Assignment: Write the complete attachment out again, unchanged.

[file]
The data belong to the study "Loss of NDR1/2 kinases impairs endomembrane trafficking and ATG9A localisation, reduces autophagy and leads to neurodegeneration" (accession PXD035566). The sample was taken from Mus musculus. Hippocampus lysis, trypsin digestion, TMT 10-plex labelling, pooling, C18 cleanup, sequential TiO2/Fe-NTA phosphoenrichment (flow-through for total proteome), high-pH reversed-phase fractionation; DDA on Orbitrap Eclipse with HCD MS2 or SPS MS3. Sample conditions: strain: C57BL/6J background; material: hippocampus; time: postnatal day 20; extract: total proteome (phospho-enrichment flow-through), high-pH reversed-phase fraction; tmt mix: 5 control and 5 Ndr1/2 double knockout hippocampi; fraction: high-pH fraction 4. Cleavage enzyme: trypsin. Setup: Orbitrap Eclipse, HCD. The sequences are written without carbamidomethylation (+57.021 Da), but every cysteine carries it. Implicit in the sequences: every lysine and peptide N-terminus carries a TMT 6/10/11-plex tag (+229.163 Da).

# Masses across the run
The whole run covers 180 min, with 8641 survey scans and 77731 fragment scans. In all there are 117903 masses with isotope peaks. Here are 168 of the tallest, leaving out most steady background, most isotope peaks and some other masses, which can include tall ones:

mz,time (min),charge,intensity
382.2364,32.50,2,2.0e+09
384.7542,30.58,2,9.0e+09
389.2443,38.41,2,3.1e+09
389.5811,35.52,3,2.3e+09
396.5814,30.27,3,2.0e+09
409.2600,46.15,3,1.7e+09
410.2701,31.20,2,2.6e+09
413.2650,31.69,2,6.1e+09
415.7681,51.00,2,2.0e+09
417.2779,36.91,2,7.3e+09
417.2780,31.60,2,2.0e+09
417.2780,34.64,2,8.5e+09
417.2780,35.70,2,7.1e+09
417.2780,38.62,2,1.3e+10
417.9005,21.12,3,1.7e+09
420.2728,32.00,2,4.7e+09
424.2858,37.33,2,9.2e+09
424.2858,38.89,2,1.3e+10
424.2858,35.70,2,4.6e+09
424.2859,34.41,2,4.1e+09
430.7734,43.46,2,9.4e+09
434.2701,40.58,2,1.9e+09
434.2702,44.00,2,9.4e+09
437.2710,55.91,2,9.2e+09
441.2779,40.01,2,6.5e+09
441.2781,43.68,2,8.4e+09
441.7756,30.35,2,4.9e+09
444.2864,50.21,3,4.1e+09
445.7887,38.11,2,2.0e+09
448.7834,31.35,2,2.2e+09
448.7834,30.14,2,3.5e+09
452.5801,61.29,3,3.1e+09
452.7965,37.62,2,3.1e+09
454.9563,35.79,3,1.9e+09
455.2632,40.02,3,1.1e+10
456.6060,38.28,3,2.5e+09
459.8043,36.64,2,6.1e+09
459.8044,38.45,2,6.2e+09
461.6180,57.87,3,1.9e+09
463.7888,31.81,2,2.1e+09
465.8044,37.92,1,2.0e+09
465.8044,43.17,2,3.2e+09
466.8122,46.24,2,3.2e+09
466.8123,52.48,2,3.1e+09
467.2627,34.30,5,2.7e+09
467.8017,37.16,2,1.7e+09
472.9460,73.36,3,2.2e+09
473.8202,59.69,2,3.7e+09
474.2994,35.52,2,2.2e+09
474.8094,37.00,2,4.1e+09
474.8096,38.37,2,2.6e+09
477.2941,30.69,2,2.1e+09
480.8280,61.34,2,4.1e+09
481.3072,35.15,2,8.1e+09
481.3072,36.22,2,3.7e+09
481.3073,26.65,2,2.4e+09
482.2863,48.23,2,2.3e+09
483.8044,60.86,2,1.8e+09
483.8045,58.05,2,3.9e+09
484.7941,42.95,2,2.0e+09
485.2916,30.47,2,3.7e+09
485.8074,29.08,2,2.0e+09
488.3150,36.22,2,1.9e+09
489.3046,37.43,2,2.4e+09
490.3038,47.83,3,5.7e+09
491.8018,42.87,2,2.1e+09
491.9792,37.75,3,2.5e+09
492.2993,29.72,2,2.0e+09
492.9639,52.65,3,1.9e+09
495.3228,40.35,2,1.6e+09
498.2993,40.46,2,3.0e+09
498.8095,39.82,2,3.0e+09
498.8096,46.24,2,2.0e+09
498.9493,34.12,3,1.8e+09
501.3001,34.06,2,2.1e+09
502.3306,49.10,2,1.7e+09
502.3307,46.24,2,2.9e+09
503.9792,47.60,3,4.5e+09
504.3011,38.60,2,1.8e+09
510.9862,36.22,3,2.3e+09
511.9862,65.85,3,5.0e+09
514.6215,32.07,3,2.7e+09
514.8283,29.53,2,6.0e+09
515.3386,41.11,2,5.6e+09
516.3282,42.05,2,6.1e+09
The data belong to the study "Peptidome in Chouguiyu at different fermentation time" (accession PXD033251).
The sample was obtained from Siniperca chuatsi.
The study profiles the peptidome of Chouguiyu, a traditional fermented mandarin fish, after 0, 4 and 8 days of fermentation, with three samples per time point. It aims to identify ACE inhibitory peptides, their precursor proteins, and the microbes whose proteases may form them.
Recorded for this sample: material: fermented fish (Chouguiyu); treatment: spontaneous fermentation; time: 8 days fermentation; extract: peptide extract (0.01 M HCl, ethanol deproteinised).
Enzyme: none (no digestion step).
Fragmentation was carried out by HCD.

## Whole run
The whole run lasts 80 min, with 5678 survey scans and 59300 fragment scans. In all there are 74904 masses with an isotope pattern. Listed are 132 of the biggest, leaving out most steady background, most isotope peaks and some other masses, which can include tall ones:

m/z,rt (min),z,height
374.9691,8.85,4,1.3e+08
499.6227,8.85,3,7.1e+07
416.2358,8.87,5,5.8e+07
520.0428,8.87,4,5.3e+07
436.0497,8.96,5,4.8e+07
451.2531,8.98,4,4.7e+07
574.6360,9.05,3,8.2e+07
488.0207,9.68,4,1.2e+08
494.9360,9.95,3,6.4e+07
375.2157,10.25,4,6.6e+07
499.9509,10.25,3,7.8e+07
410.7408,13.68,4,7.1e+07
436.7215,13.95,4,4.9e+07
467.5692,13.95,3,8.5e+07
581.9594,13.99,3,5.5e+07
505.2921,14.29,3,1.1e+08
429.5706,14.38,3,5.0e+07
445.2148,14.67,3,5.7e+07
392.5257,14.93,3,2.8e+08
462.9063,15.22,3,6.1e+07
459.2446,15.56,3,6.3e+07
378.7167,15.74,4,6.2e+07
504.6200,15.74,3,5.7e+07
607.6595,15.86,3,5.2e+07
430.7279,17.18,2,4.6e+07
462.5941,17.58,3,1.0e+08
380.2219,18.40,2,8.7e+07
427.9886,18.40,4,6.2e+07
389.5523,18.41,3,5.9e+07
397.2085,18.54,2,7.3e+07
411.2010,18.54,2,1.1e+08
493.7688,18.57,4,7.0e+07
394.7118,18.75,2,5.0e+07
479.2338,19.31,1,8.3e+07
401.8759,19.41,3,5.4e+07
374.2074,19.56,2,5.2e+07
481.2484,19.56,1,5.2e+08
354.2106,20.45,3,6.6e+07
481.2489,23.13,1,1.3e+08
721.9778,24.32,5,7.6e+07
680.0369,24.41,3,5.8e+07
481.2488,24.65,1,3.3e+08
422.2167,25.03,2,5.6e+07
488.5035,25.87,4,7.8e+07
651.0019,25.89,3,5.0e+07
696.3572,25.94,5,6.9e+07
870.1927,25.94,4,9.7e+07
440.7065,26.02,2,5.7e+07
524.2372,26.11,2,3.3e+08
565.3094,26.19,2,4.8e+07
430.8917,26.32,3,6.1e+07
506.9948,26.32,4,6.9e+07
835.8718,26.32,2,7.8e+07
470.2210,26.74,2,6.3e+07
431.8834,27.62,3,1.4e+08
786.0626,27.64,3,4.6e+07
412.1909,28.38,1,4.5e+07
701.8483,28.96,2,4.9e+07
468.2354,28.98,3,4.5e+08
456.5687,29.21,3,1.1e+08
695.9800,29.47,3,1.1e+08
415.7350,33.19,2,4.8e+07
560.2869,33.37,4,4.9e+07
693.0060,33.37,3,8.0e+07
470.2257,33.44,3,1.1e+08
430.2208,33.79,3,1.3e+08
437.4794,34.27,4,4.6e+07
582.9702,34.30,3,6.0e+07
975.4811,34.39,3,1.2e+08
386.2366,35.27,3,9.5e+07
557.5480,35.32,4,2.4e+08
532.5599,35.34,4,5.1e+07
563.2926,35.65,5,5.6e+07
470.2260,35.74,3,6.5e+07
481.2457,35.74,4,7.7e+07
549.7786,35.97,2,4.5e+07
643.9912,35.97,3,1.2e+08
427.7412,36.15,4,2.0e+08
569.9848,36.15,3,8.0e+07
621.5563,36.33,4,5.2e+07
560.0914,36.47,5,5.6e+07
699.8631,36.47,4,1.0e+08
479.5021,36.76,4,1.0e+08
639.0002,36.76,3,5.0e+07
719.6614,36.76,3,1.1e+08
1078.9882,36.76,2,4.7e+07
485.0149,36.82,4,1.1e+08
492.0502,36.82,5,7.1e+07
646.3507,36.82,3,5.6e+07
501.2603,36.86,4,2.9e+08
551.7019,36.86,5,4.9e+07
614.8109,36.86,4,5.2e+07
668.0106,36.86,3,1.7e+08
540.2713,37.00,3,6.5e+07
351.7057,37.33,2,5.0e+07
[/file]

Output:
The data belong to the study "Loss of NDR1/2 kinases impairs endomembrane trafficking and ATG9A localisation, reduces autophagy and leads to neurodegeneration" (accession PXD035566). The sample was taken from Mus musculus. Hippocampus lysis, trypsin digestion, TMT 10-plex labelling, pooling, C18 cleanup, sequential TiO2/Fe-NTA phosphoenrichment (flow-through for total proteome), high-pH reversed-phase fractionation; DDA on Orbitrap Eclipse with HCD MS2 or SPS MS3. Sample conditions: strain: C57BL/6J background; material: hippocampus; time: postnatal day 20; extract: total proteome (phospho-enrichment flow-through), high-pH reversed-phase fraction; tmt mix: 5 control and 5 Ndr1/2 double knockout hippocampi; fraction: high-pH fraction 4. Cleavage enzyme: trypsin. Setup: Orbitrap Eclipse, HCD. The sequences are written without carbamidomethylation (+57.021 Da), but every cysteine carries it. Implicit in the sequences: every lysine and peptide N-terminus carries a TMT 6/10/11-plex tag (+229.163 Da).

# Masses across the run
The whole run covers 180 min, with 8641 survey scans and 77731 fragment scans. In all there are 117903 masses with isotope peaks. Here are 168 of the tallest, leaving out most steady background, most isotope peaks and some other masses, which can include tall ones:

mz,time (min),charge,intensity
382.2364,32.50,2,2.0e+09
384.7542,30.58,2,9.0e+09
389.2443,38.41,2,3.1e+09
389.5811,35.52,3,2.3e+09
396.5814,30.27,3,2.0e+09
409.2600,46.15,3,1.7e+09
410.2701,31.20,2,2.6e+09
413.2650,31.69,2,6.1e+09
415.7681,51.00,2,2.0e+09
417.2779,36.91,2,7.3e+09
417.2780,31.60,2,2.0e+09
417.2780,34.64,2,8.5e+09
417.2780,35.70,2,7.1e+09
417.2780,38.62,2,1.3e+10
417.9005,21.12,3,1.7e+09
420.2728,32.00,2,4.7e+09
424.2858,37.33,2,9.2e+09
424.2858,38.89,2,1.3e+10
424.2858,35.70,2,4.6e+09
424.2859,34.41,2,4.1e+09
430.7734,43.46,2,9.4e+09
434.2701,40.58,2,1.9e+09
434.2702,44.00,2,9.4e+09
437.2710,55.91,2,9.2e+09
441.2779,40.01,2,6.5e+09
441.2781,43.68,2,8.4e+09
441.7756,30.35,2,4.9e+09
444.2864,50.21,3,4.1e+09
445.7887,38.11,2,2.0e+09
448.7834,31.35,2,2.2e+09
448.7834,30.14,2,3.5e+09
452.5801,61.29,3,3.1e+09
452.7965,37.62,2,3.1e+09
454.9563,35.79,3,1.9e+09
455.2632,40.02,3,1.1e+10
456.6060,38.28,3,2.5e+09
459.8043,36.64,2,6.1e+09
459.8044,38.45,2,6.2e+09
461.6180,57.87,3,1.9e+09
463.7888,31.81,2,2.1e+09
465.8044,37.92,1,2.0e+09
465.8044,43.17,2,3.2e+09
466.8122,46.24,2,3.2e+09
466.8123,52.48,2,3.1e+09
467.2627,34.30,5,2.7e+09
467.8017,37.16,2,1.7e+09
472.9460,73.36,3,2.2e+09
473.8202,59.69,2,3.7e+09
474.2994,35.52,2,2.2e+09
474.8094,37.00,2,4.1e+09
474.8096,38.37,2,2.6e+09
477.2941,30.69,2,2.1e+09
480.8280,61.34,2,4.1e+09
481.3072,35.15,2,8.1e+09
481.3072,36.22,2,3.7e+09
481.3073,26.65,2,2.4e+09
482.2863,48.23,2,2.3e+09
483.8044,60.86,2,1.8e+09
483.8045,58.05,2,3.9e+09
484.7941,42.95,2,2.0e+09
485.2916,30.47,2,3.7e+09
485.8074,29.08,2,2.0e+09
488.3150,36.22,2,1.9e+09
489.3046,37.43,2,2.4e+09
490.3038,47.83,3,5.7e+09
491.8018,42.87,2,2.1e+09
491.9792,37.75,3,2.5e+09
492.2993,29.72,2,2.0e+09
492.9639,52.65,3,1.9e+09
495.3228,40.35,2,1.6e+09
498.2993,40.46,2,3.0e+09
498.8095,39.82,2,3.0e+09
498.8096,46.24,2,2.0e+09
498.9493,34.12,3,1.8e+09
501.3001,34.06,2,2.1e+09
502.3306,49.10,2,1.7e+09
502.3307,46.24,2,2.9e+09
503.9792,47.60,3,4.5e+09
504.3011,38.60,2,1.8e+09
510.9862,36.22,3,2.3e+09
511.9862,65.85,3,5.0e+09
514.6215,32.07,3,2.7e+09
514.8283,29.53,2,6.0e+09
515.3386,41.11,2,5.6e+09
516.3282,42.05,2,6.1e+09
The data belong to the study "Peptidome in Chouguiyu at different fermentation time" (accession PXD033251).
The sample was obtained from Siniperca chuatsi.
The study profiles the peptidome of Chouguiyu, a traditional fermented mandarin fish, after 0, 4 and 8 days of fermentation, with three samples per time point. It aims to identify ACE inhibitory peptides, their precursor proteins, and the microbes whose proteases may form them.
Recorded for this sample: material: fermented fish (Chouguiyu); treatment: spontaneous fermentation; time: 8 days fermentation; extract: peptide extract (0.01 M HCl, ethanol deproteinised).
Enzyme: none (no digestion step).
Fragmentation was carried out by HCD.

## Whole run
The whole run lasts 80 min, with 5678 survey scans and 59300 fragment scans. In all there are 74904 masses with an isotope pattern. Listed are 132 of the biggest, leaving out most steady background, most isotope peaks and some other masses, which can include tall ones:

m/z,rt (min),z,height
374.9691,8.85,4,1.3e+08
499.6227,8.85,3,7.1e+07
416.2358,8.87,5,5.8e+07
520.0428,8.87,4,5.3e+07
436.0497,8.96,5,4.8e+07
451.2531,8.98,4,4.7e+07
574.6360,9.05,3,8.2e+07
488.0207,9.68,4,1.2e+08
494.9360,9.95,3,6.4e+07
375.2157,10.25,4,6.6e+07
499.9509,10.25,3,7.8e+07
410.7408,13.68,4,7.1e+07
436.7215,13.95,4,4.9e+07
467.5692,13.95,3,8.5e+07
581.9594,13.99,3,5.5e+07
505.2921,14.29,3,1.1e+08
429.5706,14.38,3,5.0e+07
445.2148,14.67,3,5.7e+07
392.5257,14.93,3,2.8e+08
462.9063,15.22,3,6.1e+07
459.2446,15.56,3,6.3e+07
378.7167,15.74,4,6.2e+07
504.6200,15.74,3,5.7e+07
607.6595,15.86,3,5.2e+07
430.7279,17.18,2,4.6e+07
462.5941,17.58,3,1.0e+08
380.2219,18.40,2,8.7e+07
427.9886,18.40,4,6.2e+07
389.5523,18.41,3,5.9e+07
397.2085,18.54,2,7.3e+07
411.2010,18.54,2,1.1e+08
493.7688,18.57,4,7.0e+07
394.7118,18.75,2,5.0e+07
479.2338,19.31,1,8.3e+07
401.8759,19.41,3,5.4e+07
374.2074,19.56,2,5.2e+07
481.2484,19.56,1,5.2e+08
354.2106,20.45,3,6.6e+07
481.2489,23.13,1,1.3e+08
721.9778,24.32,5,7.6e+07
680.0369,24.41,3,5.8e+07
481.2488,24.65,1,3.3e+08
422.2167,25.03,2,5.6e+07
488.5035,25.87,4,7.8e+07
651.0019,25.89,3,5.0e+07
696.3572,25.94,5,6.9e+07
870.1927,25.94,4,9.7e+07
440.7065,26.02,2,5.7e+07
524.2372,26.11,2,3.3e+08
565.3094,26.19,2,4.8e+07
430.8917,26.32,3,6.1e+07
506.9948,26.32,4,6.9e+07
835.8718,26.32,2,7.8e+07
470.2210,26.74,2,6.3e+07
431.8834,27.62,3,1.4e+08
786.0626,27.64,3,4.6e+07
412.1909,28.38,1,4.5e+07
701.8483,28.96,2,4.9e+07
468.2354,28.98,3,4.5e+08
456.5687,29.21,3,1.1e+08
695.9800,29.47,3,1.1e+08
415.7350,33.19,2,4.8e+07
560.2869,33.37,4,4.9e+07
693.0060,33.37,3,8.0e+07
470.2257,33.44,3,1.1e+08
430.2208,33.79,3,1.3e+08
437.4794,34.27,4,4.6e+07
582.9702,34.30,3,6.0e+07
975.4811,34.39,3,1.2e+08
386.2366,35.27,3,9.5e+07
557.5480,35.32,4,2.4e+08
532.5599,35.34,4,5.1e+07
563.2926,35.65,5,5.6e+07
470.2260,35.74,3,6.5e+07
481.2457,35.74,4,7.7e+07
549.7786,35.97,2,4.5e+07
643.9912,35.97,3,1.2e+08
427.7412,36.15,4,2.0e+08
569.9848,36.15,3,8.0e+07
621.5563,36.33,4,5.2e+07
560.0914,36.47,5,5.6e+07
699.8631,36.47,4,1.0e+08
479.5021,36.76,4,1.0e+08
639.0002,36.76,3,5.0e+07
719.6614,36.76,3,1.1e+08
1078.9882,36.76,2,4.7e+07
485.0149,36.82,4,1.1e+08
492.0502,36.82,5,7.1e+07
646.3507,36.82,3,5.6e+07
501.2603,36.86,4,2.9e+08
551.7019,36.86,5,4.9e+07
614.8109,36.86,4,5.2e+07
668.0106,36.86,3,1.7e+08
540.2713,37.00,3,6.5e+07
351.7057,37.33,2,5.0e+07